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I´m sending to server string sysdate()from an android device. The problem is that the code doesnt insert anything to mysql database. The column first is DATETIME. I´m using mysql workbench, when i type INSERT INTO test (first) VALUES (sysdate()); in the workbench, it works.

     String t = request.getParameter("time");
            Connection connection = null;
            PreparedStatement pstatement = null;
            int updateQuery = 0;
            if (t != null) {
                if (t != "" ) {
                    try {
                        connection = DriverManager.getConnection("jdbc:mysql://localhost:3306/test", "root", "root");
                        Statement st = connection.createStatement();
                        String queryString1 = "INSERT INTO test (first) VALUES (?)";
                        pstatement = connection.prepareStatement(queryString1);
                        pstatement.setString(1, t);
                        updateQuery = pstatement.executeUpdate();
                        if (updateQuery != 0) {
                    } catch (Exception ex) {

                    } finally {
share|improve this question
What does the date look like when it comes from Android? In other words, what's the value of your variable t? Is it 3/29/2013? 2013-03-29? Also, do you actually have a console to view the exception that's output in your catch? You could check that. –  Ed Gibbs Mar 29 '13 at 14:20
It looks like sysdate(). I dont converting it... –  vesely.mladenec Mar 29 '13 at 14:22

1 Answer 1

up vote 1 down vote accepted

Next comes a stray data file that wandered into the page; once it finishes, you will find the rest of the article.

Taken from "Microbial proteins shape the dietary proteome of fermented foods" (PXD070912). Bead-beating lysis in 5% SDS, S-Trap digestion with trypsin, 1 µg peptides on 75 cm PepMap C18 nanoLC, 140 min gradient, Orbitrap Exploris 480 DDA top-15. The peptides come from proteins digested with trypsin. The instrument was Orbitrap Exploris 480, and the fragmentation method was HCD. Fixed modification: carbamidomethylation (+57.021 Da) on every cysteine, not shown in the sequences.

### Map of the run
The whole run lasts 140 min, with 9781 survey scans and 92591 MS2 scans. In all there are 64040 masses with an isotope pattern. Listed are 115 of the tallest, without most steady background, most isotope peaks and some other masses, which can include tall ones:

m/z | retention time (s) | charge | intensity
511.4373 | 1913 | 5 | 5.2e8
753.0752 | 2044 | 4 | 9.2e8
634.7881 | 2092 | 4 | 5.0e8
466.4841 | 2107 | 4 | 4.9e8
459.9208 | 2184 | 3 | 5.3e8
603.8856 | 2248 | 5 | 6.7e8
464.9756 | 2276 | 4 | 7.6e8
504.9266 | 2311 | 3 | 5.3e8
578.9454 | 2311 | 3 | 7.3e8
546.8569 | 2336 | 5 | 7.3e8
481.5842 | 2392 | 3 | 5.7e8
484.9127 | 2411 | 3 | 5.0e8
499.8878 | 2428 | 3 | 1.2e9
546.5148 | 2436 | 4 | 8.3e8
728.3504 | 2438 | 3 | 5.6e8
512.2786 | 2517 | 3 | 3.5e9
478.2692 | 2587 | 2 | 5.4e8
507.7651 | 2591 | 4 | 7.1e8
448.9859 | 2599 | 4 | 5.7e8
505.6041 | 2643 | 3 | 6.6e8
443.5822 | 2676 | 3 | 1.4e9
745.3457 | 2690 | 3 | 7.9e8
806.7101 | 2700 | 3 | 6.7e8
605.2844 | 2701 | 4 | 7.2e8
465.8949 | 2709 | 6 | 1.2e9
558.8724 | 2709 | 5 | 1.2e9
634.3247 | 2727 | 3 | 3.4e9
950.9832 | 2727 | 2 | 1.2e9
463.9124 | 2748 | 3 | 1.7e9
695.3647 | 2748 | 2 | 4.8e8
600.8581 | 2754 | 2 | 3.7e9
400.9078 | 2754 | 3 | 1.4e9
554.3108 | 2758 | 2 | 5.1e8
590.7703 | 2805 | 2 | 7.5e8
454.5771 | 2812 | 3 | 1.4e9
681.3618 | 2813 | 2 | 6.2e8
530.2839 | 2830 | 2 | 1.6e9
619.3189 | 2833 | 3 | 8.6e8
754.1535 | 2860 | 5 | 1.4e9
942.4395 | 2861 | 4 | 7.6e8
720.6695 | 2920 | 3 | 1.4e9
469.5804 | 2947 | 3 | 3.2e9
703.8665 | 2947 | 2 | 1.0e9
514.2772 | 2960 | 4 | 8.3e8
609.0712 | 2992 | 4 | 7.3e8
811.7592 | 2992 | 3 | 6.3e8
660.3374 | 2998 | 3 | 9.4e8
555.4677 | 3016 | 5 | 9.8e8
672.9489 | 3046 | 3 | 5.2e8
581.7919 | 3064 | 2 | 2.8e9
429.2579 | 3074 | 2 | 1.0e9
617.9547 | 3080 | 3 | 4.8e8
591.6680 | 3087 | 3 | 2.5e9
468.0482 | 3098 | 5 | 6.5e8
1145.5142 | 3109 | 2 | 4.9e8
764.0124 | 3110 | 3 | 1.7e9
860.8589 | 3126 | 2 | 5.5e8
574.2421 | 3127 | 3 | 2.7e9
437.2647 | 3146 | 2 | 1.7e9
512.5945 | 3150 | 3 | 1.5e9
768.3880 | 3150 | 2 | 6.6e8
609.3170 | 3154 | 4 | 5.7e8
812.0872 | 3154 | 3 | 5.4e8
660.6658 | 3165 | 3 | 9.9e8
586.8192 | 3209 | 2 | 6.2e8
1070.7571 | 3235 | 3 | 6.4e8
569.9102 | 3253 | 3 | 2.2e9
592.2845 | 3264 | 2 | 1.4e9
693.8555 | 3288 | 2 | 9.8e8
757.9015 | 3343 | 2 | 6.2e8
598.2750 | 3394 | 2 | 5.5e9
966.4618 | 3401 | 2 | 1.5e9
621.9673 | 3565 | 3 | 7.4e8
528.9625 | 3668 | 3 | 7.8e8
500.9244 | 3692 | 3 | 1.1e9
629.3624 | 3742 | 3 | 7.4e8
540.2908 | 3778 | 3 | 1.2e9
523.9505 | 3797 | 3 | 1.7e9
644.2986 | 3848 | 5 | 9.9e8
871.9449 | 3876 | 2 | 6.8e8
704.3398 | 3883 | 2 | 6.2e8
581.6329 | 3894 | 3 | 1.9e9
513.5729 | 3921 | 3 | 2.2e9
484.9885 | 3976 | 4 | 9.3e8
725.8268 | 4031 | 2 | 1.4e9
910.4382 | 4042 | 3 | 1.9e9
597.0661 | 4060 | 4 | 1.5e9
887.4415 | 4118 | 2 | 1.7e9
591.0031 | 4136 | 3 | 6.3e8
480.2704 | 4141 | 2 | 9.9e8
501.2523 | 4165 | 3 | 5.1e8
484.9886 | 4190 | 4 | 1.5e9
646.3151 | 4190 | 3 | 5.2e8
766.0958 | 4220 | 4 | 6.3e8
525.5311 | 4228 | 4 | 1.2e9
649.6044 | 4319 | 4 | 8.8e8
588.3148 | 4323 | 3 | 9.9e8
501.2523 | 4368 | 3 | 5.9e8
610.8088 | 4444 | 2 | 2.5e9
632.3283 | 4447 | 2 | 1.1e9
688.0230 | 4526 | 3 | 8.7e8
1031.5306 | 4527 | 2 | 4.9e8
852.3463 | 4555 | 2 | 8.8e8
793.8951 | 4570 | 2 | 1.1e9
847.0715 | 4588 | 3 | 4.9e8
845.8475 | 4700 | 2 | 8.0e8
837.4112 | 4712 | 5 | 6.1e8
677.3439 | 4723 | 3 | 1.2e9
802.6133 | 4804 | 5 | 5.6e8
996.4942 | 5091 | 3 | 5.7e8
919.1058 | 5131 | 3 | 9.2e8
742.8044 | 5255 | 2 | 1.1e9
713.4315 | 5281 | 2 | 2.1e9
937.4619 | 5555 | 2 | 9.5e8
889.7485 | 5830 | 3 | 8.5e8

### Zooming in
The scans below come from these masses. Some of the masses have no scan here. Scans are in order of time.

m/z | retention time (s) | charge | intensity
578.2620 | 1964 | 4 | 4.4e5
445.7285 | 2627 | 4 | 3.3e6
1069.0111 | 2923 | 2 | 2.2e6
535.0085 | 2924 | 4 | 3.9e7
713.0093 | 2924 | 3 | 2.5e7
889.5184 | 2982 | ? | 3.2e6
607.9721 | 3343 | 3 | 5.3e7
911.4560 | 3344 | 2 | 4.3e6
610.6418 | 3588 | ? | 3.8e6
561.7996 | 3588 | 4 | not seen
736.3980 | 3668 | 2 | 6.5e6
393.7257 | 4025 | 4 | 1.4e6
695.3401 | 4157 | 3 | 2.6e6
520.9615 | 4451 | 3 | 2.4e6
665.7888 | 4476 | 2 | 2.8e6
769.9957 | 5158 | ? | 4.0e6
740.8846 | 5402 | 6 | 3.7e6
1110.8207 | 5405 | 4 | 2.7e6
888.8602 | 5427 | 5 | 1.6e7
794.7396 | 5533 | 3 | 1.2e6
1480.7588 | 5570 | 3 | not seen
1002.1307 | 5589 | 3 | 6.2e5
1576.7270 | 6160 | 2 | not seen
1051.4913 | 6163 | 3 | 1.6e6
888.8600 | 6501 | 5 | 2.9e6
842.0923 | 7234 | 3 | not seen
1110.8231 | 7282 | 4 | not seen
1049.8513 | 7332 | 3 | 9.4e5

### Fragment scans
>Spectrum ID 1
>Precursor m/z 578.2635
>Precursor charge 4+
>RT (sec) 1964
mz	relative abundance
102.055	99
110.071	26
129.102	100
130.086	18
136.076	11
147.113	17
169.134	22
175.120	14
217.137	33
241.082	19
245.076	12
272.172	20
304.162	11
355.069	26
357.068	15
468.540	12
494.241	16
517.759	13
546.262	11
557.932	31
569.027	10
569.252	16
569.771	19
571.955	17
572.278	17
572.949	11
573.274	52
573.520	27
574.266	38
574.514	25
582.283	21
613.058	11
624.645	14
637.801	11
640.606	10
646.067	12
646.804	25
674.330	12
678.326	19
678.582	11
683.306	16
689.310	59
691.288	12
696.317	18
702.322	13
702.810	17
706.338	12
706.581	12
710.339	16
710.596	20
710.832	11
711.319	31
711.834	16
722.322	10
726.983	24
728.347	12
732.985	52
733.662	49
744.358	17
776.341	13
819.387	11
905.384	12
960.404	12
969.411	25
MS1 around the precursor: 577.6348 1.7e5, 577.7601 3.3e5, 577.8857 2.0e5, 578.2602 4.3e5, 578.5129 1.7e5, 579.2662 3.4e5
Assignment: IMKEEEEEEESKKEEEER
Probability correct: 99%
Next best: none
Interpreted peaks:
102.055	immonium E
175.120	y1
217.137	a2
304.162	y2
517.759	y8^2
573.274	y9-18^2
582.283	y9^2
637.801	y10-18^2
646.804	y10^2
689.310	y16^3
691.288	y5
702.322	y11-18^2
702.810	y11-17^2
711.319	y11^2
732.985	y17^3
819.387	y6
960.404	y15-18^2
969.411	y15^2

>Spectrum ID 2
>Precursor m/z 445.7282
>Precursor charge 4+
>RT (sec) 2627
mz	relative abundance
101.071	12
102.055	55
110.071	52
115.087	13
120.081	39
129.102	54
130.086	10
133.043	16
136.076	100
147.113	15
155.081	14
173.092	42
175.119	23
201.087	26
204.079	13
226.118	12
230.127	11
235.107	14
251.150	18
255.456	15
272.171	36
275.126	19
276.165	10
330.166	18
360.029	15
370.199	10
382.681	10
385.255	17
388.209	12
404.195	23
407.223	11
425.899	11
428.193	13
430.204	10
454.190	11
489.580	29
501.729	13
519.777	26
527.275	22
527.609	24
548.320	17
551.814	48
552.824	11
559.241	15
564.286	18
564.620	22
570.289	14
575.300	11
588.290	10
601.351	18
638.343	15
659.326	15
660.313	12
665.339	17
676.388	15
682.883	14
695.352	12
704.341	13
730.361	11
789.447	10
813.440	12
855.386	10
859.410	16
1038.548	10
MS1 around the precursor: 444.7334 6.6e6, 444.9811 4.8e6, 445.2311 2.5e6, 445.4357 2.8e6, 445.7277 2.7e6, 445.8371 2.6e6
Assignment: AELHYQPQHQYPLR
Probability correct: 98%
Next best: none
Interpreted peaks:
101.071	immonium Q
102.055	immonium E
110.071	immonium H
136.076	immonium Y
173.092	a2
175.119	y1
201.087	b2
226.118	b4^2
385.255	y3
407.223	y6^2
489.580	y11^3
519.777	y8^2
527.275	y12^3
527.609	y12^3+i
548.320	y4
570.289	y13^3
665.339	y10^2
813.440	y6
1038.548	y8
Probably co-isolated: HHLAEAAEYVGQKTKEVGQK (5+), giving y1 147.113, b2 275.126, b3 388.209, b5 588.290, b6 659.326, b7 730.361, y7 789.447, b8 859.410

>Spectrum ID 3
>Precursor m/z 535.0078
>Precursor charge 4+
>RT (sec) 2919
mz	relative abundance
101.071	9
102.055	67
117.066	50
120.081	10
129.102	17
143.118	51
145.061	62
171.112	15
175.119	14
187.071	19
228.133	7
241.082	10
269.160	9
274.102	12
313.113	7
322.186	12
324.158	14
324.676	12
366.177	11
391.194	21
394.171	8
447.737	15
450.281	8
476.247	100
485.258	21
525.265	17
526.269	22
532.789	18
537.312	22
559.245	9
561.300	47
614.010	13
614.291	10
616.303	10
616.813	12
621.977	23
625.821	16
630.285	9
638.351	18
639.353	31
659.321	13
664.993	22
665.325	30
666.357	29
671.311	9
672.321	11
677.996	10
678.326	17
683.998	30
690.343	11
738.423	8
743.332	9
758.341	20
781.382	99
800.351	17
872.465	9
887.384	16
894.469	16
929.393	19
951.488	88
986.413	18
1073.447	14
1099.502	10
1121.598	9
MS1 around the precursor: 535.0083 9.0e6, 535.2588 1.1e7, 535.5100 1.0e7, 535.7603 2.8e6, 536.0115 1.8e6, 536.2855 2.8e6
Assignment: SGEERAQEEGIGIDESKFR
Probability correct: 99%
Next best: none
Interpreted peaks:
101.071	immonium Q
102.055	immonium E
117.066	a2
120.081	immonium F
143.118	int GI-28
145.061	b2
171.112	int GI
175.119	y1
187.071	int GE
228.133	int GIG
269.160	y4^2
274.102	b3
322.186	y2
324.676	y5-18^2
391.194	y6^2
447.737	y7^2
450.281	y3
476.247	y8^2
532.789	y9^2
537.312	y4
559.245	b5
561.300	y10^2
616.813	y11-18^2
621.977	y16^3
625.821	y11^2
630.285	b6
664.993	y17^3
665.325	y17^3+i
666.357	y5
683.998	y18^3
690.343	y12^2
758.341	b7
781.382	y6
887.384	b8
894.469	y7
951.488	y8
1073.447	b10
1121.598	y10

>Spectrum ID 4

My Java is very rusty, but nobody else has jumped in so I'll give this a try. I remember dates being tricky with JDBC.

Here are two attempts, but be warned that they're untested because I don't have the setup right now to test them.

Approach #1: pass the date as a string and have MySQL convert it. Instead of this for your INSERT statement:

String queryString1 = "INSERT INTO test (first) VALUES (?)";

... try this:

String queryString1 = "INSERT INTO test (first) VALUES (str_to_date(?, '%Y-%m-%d %H:%i:%s'))";

Approach #2: use PreparedStatement.setDate instead of PreparedStatement.setString. Note that this uses your original INSERT statement, not the one proposed in Approach 1. This means converting the string date t to a java.util.Date and then to a java.sql.date.

Instead of this for your set:

pstatement.setString(1, t);

... try this:

// Change string to java.util.Date
java.util.Date dt = new java.text.SimpleDateFormat(
    "yyyy-MM-dd HH:mm:ss", java.util.Locale.ENGLISH).parse(t);

// Change java.util.Date to java.sql.Date
java.sql.Date sqlDt = new java.sql.Date(dt.getTime());

// Set parameter as a date
pstatement.setDate(1, sqlDt);
share|improve this answer
Thanks, this helped me. –  vesely.mladenec Mar 29 '13 at 15:54
You're welcome! I haven't used Java for years (a shame because I like it) so I was worried I might do more harm than good with my answer. I'm glad it helped :) –  Ed Gibbs Mar 29 '13 at 16:02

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